Turmoil in France over the last year – riots by immigrants and others last fall, as well as protests in February through April of this year over an attempt to change French labor law – appears to have taken a toll on France’s image. In every country where trends are available – with one exception – the image of France has declined significantly since 2005, including double digit falls in Indonesia (from 68% to 52% favorable), Turkey (from 30% to 18%), and Great Britain (from 71% to 59%).
The lone exception is the U.S., where 52% now have a favorable impression of France, still below the pre-Iraq War level of 79% in February 2002, but up from 46% last year. France is considerably more popular now among Americans than in May 2003, when only 29% gave France a favorable grade.
Americans More Favorable
The improved attitudes in the U.S. toward France are part of a broader trend – the American public’s feelings about other major countries are also more positive than in 2005. Germany, China, and Japan also receive more positive assessments from the American people.
A narrow majority of Americans (52%) now have a favorable opinion of China, up from 43% last year. And the already strong favorability rating for Germany has also improved, jumping from 60% in 2005 to 66% this year. Japan’s rating has also grown from 63% to 66%; however, this is not a statistically significant change.
Views of the American People
Opinions of the American people have declined, in some cases substantially, since 2002. Nonetheless, publics around the world continue to have a more positive opinion of the American people than they do of the United States. In seven of the 14 foreign countries surveyed, at least half of respondents have a favorable impression of Americans; in contrast, four countries give the U.S. positive marks. Americans remain relatively popular in Britain, France, and Germany; however in Spain, the image of Americans has plummeted, dropping from 55% favorable last year to 37% this year. On this issue, the Spanish public is now more similar to Muslim countries than to its Western European neighbors.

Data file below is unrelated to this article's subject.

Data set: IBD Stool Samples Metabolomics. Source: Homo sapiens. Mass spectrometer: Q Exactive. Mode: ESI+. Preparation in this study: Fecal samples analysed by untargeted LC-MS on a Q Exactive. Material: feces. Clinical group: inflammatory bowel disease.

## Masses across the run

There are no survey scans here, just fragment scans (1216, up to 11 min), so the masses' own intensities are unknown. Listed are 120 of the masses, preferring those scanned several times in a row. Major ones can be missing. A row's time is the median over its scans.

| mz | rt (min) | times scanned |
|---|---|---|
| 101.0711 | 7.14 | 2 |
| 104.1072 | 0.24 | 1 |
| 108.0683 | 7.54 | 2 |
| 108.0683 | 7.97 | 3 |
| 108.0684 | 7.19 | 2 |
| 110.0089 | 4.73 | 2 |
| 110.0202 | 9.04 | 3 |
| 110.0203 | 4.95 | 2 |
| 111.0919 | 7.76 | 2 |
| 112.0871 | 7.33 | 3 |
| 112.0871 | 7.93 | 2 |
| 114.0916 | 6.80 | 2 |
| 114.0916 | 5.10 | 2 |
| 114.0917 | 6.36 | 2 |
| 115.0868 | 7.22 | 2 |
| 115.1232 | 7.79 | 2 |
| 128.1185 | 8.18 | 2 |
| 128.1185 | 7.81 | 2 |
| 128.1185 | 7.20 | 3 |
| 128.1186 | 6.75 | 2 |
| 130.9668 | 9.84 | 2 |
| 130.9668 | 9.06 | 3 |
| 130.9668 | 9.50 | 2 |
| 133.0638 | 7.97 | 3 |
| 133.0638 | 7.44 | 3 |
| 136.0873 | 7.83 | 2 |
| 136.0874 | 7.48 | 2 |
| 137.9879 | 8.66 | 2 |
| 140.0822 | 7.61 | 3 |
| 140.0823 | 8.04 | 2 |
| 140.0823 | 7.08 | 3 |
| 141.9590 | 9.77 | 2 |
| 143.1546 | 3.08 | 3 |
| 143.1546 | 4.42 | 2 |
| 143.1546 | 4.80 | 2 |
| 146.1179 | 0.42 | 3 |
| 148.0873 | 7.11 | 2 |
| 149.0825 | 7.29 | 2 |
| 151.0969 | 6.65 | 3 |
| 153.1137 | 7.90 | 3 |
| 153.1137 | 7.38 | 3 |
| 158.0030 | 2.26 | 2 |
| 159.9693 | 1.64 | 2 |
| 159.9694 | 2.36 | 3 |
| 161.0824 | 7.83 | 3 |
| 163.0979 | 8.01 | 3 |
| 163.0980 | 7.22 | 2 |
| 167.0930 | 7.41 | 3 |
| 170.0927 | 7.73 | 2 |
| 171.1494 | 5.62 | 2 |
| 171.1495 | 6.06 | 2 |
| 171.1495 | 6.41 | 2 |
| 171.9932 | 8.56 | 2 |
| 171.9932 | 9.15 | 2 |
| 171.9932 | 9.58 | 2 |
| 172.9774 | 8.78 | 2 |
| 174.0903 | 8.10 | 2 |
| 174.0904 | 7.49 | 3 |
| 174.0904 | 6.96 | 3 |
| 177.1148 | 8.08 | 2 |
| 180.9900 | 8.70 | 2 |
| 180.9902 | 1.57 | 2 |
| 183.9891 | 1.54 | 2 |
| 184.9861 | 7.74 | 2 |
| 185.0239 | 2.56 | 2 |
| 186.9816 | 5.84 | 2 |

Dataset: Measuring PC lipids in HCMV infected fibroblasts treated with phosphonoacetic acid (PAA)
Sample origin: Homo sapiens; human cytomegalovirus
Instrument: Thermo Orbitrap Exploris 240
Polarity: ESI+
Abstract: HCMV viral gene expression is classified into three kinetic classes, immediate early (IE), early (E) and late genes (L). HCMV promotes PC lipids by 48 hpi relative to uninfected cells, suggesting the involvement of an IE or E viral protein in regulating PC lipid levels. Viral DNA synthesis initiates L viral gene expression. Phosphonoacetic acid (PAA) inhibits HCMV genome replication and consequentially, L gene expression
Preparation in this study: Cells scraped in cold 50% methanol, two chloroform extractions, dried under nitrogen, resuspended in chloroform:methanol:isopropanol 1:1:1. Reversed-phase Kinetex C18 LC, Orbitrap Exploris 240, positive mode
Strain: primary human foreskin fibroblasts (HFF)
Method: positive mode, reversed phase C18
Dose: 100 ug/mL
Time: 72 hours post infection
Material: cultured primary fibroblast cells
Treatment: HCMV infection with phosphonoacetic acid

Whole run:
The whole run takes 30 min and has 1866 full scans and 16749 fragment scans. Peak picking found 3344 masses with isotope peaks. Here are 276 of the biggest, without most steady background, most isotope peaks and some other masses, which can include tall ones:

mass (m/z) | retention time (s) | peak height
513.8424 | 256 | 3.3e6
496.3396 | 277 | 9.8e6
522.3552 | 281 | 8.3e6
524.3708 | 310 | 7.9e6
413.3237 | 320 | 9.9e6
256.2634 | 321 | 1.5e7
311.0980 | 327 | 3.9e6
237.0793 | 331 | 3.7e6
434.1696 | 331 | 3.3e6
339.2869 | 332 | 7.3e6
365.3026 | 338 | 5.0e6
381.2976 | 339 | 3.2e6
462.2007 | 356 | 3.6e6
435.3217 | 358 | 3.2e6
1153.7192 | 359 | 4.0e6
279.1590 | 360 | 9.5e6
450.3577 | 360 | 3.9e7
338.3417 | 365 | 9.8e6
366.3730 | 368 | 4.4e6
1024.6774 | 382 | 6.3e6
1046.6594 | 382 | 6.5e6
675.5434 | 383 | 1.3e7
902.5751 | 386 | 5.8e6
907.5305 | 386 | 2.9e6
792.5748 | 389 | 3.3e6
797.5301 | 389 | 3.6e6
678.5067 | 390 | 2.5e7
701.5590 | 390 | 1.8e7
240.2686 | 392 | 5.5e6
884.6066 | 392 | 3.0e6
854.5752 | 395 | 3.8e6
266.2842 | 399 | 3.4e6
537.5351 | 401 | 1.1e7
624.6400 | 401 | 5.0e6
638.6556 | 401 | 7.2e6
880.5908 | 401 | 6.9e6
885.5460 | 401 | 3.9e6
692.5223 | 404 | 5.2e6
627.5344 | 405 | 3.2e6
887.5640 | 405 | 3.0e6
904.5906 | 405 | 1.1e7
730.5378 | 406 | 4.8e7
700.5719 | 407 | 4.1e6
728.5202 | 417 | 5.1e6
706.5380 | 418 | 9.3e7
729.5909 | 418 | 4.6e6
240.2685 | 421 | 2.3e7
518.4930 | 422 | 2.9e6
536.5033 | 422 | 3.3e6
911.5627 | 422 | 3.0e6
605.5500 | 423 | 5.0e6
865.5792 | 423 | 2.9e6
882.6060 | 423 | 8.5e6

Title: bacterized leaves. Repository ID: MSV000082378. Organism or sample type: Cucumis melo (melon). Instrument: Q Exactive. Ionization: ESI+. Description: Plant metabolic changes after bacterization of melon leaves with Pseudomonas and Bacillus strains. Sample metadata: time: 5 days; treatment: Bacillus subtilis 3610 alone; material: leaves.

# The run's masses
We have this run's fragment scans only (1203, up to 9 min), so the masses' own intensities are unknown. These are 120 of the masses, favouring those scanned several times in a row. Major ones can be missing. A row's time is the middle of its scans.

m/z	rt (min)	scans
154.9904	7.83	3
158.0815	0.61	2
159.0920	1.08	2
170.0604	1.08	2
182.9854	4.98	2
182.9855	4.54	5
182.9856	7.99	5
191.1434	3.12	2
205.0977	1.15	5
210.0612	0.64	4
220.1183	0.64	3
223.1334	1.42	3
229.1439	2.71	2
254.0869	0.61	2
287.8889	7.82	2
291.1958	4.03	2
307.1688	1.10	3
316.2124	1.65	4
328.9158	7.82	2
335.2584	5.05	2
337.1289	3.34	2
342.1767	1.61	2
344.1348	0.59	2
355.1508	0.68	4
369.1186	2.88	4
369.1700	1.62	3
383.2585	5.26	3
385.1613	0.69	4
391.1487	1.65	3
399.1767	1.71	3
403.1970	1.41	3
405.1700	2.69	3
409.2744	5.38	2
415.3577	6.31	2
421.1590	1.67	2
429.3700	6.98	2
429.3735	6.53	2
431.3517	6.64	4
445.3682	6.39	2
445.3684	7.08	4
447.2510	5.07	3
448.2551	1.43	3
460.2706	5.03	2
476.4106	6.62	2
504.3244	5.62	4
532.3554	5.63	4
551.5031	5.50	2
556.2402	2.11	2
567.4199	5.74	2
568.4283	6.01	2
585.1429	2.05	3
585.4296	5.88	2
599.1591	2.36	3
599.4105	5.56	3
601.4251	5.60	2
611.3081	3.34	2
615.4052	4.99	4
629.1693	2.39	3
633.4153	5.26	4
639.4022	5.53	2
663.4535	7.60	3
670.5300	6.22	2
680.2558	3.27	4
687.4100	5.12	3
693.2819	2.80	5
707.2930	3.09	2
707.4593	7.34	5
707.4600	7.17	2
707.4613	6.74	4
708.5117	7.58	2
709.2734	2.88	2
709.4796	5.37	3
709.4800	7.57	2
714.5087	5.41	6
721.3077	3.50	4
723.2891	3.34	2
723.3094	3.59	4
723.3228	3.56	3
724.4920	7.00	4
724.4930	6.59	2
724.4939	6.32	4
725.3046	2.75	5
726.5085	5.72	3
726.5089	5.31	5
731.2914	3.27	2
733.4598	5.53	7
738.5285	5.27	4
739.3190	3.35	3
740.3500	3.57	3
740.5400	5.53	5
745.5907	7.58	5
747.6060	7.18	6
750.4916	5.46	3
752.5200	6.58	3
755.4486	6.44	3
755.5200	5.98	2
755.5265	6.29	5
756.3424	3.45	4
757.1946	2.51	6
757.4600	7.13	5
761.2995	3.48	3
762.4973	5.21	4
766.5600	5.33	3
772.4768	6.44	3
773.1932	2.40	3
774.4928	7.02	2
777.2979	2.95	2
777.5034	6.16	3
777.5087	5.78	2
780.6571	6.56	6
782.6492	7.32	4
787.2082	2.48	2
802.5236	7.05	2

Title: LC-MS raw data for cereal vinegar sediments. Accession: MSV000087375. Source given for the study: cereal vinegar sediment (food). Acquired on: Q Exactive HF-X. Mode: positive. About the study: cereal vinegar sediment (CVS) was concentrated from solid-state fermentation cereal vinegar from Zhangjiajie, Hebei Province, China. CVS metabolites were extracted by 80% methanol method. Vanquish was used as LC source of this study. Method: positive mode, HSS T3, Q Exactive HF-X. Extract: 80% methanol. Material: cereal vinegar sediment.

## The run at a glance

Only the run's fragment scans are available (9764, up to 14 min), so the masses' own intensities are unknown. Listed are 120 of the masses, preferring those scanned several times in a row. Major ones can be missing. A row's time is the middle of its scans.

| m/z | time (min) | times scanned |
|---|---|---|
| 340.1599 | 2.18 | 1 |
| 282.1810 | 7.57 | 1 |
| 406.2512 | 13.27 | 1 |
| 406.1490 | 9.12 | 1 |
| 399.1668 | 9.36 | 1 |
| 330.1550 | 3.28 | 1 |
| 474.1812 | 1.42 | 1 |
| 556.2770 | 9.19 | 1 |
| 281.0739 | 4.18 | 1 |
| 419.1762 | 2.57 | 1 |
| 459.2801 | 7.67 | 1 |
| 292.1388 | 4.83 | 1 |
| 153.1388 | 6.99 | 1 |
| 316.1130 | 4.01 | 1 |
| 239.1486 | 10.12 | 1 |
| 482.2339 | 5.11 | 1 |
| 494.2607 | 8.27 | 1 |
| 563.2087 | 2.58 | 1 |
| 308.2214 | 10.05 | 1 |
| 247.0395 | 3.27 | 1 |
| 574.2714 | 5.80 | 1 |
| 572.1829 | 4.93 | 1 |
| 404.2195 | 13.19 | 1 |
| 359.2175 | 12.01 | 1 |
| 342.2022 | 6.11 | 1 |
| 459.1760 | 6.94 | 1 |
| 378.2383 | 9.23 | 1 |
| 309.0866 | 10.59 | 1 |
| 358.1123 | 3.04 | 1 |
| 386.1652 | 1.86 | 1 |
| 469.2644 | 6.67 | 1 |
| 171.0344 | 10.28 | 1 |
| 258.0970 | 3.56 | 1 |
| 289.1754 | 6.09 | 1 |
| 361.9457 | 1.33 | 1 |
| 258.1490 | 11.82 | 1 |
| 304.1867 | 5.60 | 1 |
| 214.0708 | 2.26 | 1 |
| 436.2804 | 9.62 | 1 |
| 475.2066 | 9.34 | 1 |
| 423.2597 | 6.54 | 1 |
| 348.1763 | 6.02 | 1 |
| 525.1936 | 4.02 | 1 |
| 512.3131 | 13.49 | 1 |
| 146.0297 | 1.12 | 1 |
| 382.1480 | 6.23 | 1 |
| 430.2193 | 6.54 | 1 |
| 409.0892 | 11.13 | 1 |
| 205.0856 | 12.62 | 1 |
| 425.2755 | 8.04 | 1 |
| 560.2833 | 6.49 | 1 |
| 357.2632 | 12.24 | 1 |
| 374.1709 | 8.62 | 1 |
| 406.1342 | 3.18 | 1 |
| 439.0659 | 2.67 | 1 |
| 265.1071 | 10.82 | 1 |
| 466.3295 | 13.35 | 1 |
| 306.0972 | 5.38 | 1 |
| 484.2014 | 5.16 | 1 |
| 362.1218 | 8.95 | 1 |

Although Americans are still unpopular in the five predominantly Muslim countries, there have been slight, but significant, improvements in Jordan and Pakistan. These are balanced, however, by declines among Indonesians and Turks. In Turkey – a longstanding NATO ally – fewer than one-in-five (17%) have a favorable opinion of Americans.